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CSS line-height

 
 
sachaburnett@yahoo.com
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      09-10-2006
Hi all,

I would like to know what is the most consistent way to display
additional space in between lines of text considering all the different
browsers, screen sizes, resolutions, etc...

Is it better to specify a length value such as:

line-height: 18px;

or a percentage such as:

line-height: 150%;

Thanks!

SB

 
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dorayme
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      09-11-2006
In article
<(E-Mail Removed) .com>,
http://www.velocityreviews.com/forums/(E-Mail Removed) wrote:

> Hi all,
>
> I would like to know what is the most consistent way to display
> additional space in between lines of text considering all the different
> browsers, screen sizes, resolutions, etc...
>
> Is it better to specify a length value such as:
>
> line-height: 18px;
>
> or a percentage such as:
>
> line-height: 150%;


If you are going to use line-height (make sure you need to), use
em.

--
dorayme
 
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Chris F.A. Johnson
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      09-11-2006
On 2006-09-10, (E-Mail Removed) wrote:
> Hi all,
>
> I would like to know what is the most consistent way to display
> additional space in between lines of text considering all the different
> browsers, screen sizes, resolutions, etc...
>
> Is it better to specify a length value such as:
>
> line-height: 18px;


If you use fixed px sizes, you may not have enough room for a
reader's font size (you cannot know what it is).

> or a percentage such as:
>
> line-height: 150%;


line-height: 1.5;

--
Chris F.A. Johnson <http://cfaj.freeshell.org>
================================================== =================
Author:
Shell Scripting Recipes: A Problem-Solution Approach (2005, Apress)
 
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Jukka K. Korpela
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      09-11-2006
dorayme <(E-Mail Removed)> scripsit:

> If you are going to use line-height (make sure you need to), use
> em.


No, it is best to use just numbers. The reason is that the line-height
property is rather special. If you declare, say, line-height: 1.5 (there's
seldom a reason for such a large value, but let's pretend there is, like the
original question did), then the _declared value_ 1.5 gets inherited. This
means that if there is an element with a different font size, the
line-height value gets adapted to the font size. If you declare line-height:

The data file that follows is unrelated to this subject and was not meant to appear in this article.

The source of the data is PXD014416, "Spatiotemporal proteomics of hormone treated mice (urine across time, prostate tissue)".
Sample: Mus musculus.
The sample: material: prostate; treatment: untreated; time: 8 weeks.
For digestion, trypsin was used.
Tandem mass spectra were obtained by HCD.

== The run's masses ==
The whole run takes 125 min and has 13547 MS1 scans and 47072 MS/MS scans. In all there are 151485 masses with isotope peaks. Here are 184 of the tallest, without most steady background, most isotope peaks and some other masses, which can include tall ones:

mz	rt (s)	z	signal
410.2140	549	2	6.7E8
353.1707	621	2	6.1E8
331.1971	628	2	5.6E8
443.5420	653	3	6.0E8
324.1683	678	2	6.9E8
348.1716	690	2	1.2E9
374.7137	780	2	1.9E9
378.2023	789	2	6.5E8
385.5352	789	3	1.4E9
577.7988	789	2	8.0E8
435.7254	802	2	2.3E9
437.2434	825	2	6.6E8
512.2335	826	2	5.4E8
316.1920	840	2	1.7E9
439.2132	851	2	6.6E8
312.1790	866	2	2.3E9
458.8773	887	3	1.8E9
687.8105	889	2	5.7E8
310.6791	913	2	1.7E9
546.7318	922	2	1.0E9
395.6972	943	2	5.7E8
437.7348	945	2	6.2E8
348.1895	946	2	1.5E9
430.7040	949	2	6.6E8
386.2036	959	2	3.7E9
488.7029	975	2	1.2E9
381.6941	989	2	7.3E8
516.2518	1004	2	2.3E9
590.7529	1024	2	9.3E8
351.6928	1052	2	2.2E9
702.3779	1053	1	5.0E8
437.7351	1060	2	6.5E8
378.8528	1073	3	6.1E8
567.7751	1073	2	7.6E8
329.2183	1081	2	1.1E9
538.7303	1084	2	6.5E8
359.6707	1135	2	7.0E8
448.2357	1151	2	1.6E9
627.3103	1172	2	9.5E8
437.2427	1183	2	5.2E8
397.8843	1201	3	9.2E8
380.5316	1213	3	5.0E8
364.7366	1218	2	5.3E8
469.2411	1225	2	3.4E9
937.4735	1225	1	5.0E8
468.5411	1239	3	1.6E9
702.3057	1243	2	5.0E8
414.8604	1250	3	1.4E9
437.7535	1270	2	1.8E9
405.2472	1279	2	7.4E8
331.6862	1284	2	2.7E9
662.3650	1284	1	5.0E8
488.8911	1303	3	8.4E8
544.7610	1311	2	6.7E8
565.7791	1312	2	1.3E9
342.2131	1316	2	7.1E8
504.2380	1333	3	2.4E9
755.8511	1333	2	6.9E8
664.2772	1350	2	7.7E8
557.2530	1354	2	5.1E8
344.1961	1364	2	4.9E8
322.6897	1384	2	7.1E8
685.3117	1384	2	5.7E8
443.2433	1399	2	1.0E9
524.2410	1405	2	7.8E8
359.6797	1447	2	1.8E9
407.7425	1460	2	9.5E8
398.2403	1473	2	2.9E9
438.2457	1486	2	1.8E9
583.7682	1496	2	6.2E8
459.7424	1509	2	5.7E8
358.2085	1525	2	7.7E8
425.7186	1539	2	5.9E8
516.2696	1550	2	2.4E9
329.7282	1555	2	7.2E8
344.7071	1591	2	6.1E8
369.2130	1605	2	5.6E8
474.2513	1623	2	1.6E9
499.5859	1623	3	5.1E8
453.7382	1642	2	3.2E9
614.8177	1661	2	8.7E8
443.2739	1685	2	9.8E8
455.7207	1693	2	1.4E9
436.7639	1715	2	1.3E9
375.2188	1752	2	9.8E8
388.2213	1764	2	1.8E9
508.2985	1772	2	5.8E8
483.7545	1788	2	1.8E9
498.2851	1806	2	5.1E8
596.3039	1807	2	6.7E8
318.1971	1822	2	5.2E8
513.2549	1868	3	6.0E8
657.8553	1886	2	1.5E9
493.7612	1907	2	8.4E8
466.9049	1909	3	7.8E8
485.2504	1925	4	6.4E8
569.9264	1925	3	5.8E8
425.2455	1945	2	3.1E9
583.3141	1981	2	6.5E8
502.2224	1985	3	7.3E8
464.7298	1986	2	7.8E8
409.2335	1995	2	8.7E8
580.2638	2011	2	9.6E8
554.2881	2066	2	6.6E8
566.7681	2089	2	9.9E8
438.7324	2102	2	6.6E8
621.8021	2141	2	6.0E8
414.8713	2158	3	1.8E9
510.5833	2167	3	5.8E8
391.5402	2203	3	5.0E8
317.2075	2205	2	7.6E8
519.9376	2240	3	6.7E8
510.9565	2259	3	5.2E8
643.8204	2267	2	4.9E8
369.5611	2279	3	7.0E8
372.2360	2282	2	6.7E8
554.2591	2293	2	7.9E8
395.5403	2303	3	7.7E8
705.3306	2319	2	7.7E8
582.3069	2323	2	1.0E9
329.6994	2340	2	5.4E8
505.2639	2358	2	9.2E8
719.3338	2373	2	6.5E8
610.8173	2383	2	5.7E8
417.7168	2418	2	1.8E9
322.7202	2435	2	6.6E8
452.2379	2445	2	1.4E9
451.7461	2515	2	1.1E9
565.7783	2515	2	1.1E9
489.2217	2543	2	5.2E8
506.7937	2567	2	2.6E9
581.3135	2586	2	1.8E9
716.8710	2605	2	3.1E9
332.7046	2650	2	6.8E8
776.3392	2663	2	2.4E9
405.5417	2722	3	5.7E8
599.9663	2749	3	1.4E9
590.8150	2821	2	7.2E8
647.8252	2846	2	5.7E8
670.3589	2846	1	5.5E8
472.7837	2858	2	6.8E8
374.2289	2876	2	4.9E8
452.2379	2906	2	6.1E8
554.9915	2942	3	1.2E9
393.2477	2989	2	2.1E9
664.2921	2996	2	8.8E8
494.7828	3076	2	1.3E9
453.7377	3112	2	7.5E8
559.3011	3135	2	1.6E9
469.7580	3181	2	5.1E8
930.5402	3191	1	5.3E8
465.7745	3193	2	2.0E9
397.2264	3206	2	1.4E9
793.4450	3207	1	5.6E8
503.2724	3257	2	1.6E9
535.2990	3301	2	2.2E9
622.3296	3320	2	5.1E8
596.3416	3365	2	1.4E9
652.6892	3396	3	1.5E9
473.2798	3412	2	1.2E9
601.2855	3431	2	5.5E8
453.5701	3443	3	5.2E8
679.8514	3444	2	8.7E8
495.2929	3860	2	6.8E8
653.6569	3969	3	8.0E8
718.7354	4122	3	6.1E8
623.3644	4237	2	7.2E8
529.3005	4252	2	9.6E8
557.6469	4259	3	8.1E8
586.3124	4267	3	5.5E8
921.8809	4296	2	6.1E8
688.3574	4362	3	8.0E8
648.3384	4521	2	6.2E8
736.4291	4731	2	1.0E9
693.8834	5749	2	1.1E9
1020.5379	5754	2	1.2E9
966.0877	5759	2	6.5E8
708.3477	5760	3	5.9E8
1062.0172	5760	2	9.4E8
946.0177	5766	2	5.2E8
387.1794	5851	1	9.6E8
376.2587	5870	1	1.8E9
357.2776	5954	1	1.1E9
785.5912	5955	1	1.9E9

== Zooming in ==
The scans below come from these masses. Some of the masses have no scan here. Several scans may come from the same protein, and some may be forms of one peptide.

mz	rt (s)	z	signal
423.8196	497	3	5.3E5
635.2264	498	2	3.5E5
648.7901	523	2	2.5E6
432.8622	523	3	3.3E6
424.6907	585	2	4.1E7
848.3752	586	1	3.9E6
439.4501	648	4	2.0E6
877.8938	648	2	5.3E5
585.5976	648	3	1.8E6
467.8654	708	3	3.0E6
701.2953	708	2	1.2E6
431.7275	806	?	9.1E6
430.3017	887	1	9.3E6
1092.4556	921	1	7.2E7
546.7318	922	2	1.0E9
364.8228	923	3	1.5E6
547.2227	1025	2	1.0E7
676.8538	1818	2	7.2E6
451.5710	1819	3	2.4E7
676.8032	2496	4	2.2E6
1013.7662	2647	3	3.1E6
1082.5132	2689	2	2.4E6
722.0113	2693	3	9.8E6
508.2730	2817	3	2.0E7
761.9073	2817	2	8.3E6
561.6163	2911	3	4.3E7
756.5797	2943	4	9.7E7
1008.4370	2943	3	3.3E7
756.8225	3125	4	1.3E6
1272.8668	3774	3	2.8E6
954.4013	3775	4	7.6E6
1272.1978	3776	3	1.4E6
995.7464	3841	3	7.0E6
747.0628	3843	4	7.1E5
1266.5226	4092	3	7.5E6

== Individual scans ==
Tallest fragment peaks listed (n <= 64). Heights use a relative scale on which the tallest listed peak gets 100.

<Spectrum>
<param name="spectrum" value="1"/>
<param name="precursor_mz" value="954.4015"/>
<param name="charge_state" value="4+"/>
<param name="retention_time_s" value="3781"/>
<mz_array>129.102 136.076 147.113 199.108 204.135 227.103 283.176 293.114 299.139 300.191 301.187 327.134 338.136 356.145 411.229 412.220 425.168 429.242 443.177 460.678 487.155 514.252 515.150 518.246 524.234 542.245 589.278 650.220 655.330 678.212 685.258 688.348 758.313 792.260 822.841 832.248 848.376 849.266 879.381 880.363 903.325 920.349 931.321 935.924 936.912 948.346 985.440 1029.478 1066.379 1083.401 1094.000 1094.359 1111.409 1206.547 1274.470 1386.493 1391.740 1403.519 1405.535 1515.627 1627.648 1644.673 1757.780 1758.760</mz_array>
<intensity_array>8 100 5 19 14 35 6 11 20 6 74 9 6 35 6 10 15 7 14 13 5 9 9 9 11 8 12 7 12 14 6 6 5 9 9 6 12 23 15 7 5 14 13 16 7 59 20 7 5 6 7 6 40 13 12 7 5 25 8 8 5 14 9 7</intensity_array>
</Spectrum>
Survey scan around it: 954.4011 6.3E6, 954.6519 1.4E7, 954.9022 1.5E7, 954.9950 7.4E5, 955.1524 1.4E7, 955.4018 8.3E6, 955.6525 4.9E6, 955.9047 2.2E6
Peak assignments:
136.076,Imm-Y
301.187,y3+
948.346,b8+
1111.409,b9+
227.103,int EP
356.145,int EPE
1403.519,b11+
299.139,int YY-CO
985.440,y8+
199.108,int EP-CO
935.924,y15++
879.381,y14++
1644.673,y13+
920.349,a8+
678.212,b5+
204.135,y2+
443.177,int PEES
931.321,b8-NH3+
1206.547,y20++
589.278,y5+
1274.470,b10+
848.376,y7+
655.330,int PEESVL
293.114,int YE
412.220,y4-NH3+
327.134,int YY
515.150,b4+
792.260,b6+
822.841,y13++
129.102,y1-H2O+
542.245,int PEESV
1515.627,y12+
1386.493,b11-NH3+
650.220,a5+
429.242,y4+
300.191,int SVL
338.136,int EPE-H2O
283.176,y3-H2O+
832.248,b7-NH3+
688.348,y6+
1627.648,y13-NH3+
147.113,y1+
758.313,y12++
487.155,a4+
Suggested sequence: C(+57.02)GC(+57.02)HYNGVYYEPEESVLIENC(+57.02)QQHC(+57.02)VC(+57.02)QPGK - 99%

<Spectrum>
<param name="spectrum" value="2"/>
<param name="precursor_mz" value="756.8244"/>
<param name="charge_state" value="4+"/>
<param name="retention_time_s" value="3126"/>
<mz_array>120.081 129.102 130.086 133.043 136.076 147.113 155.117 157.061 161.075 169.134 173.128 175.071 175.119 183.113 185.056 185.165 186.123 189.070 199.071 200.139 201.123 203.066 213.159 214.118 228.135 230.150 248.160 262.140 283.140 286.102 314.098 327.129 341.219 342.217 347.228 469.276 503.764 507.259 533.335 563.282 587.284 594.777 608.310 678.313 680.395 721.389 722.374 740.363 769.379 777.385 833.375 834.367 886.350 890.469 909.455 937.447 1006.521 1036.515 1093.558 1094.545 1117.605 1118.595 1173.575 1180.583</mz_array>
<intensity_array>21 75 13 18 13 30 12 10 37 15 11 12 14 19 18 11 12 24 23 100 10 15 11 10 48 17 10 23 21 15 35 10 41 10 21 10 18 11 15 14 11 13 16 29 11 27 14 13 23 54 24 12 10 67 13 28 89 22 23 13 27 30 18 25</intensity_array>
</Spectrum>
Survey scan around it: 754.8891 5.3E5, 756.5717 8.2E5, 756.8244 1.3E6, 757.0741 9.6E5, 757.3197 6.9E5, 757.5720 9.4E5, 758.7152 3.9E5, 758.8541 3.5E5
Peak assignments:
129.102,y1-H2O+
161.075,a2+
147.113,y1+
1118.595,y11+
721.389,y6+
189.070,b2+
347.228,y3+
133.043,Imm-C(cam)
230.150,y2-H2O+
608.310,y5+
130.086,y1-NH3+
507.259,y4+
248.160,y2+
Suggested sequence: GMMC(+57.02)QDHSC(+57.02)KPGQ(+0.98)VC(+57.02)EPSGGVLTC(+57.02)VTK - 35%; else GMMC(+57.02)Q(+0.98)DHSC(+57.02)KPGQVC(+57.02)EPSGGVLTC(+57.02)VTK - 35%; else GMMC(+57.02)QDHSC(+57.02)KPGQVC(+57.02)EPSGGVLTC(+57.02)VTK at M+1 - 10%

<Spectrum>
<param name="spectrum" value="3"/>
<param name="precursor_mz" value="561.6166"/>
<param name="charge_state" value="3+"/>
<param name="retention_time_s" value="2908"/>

1.5em (or 150%), then the _computed value_ gets inherited.

Note: This might look like a non-issue since you don't change the font size.
But you might, in a later version, without remembering to consider the
line-height impact, or someone else who maintains the page next year might
do so. Besides, even browser and user style sheets may change font size.

Actually authors _should_ generally use line-height. The reason is that
browser defaults vary rather unpredictably and are generally too small,
especially for fonts with large x height. Something like
body { line-height: 1.25; }
might be suitable in a typical case. If you think of using Verdana, stop
that, but if you don't, line-height: 1.3 is not too much.

--
Jukka K. Korpela ("Yucca")
http://www.cs.tut.fi/~jkorpela/

 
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dorayme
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      09-11-2006
In article <DE7Ng.9357$(E-Mail Removed)>,
"Jukka K. Korpela" <(E-Mail Removed)> wrote:

> dorayme <(E-Mail Removed)> scripsit:
>
> > If you are going to use line-height (make sure you need to), use
> > em.

>
> No, it is best to use just numbers. The reason is that the line-height
> property is rather special. If you declare, say, line-height: 1.5 (there's
> seldom a reason for such a large value, but let's pretend there is, like the
> original question did), then the _declared value_ 1.5 gets inherited. This
> means that if there is an element with a different font size, the
> line-height value gets adapted to the font size. If you declare line-height:
> 1.5em (or 150%), then the _computed value_ gets inherited.


Oooee! This is a subtlety I never knew. Right. Now I do. And will
read up on this sort of thing a bit more. I am sure that I learn
at least about five new things on alt.html a week...

--
dorayme
 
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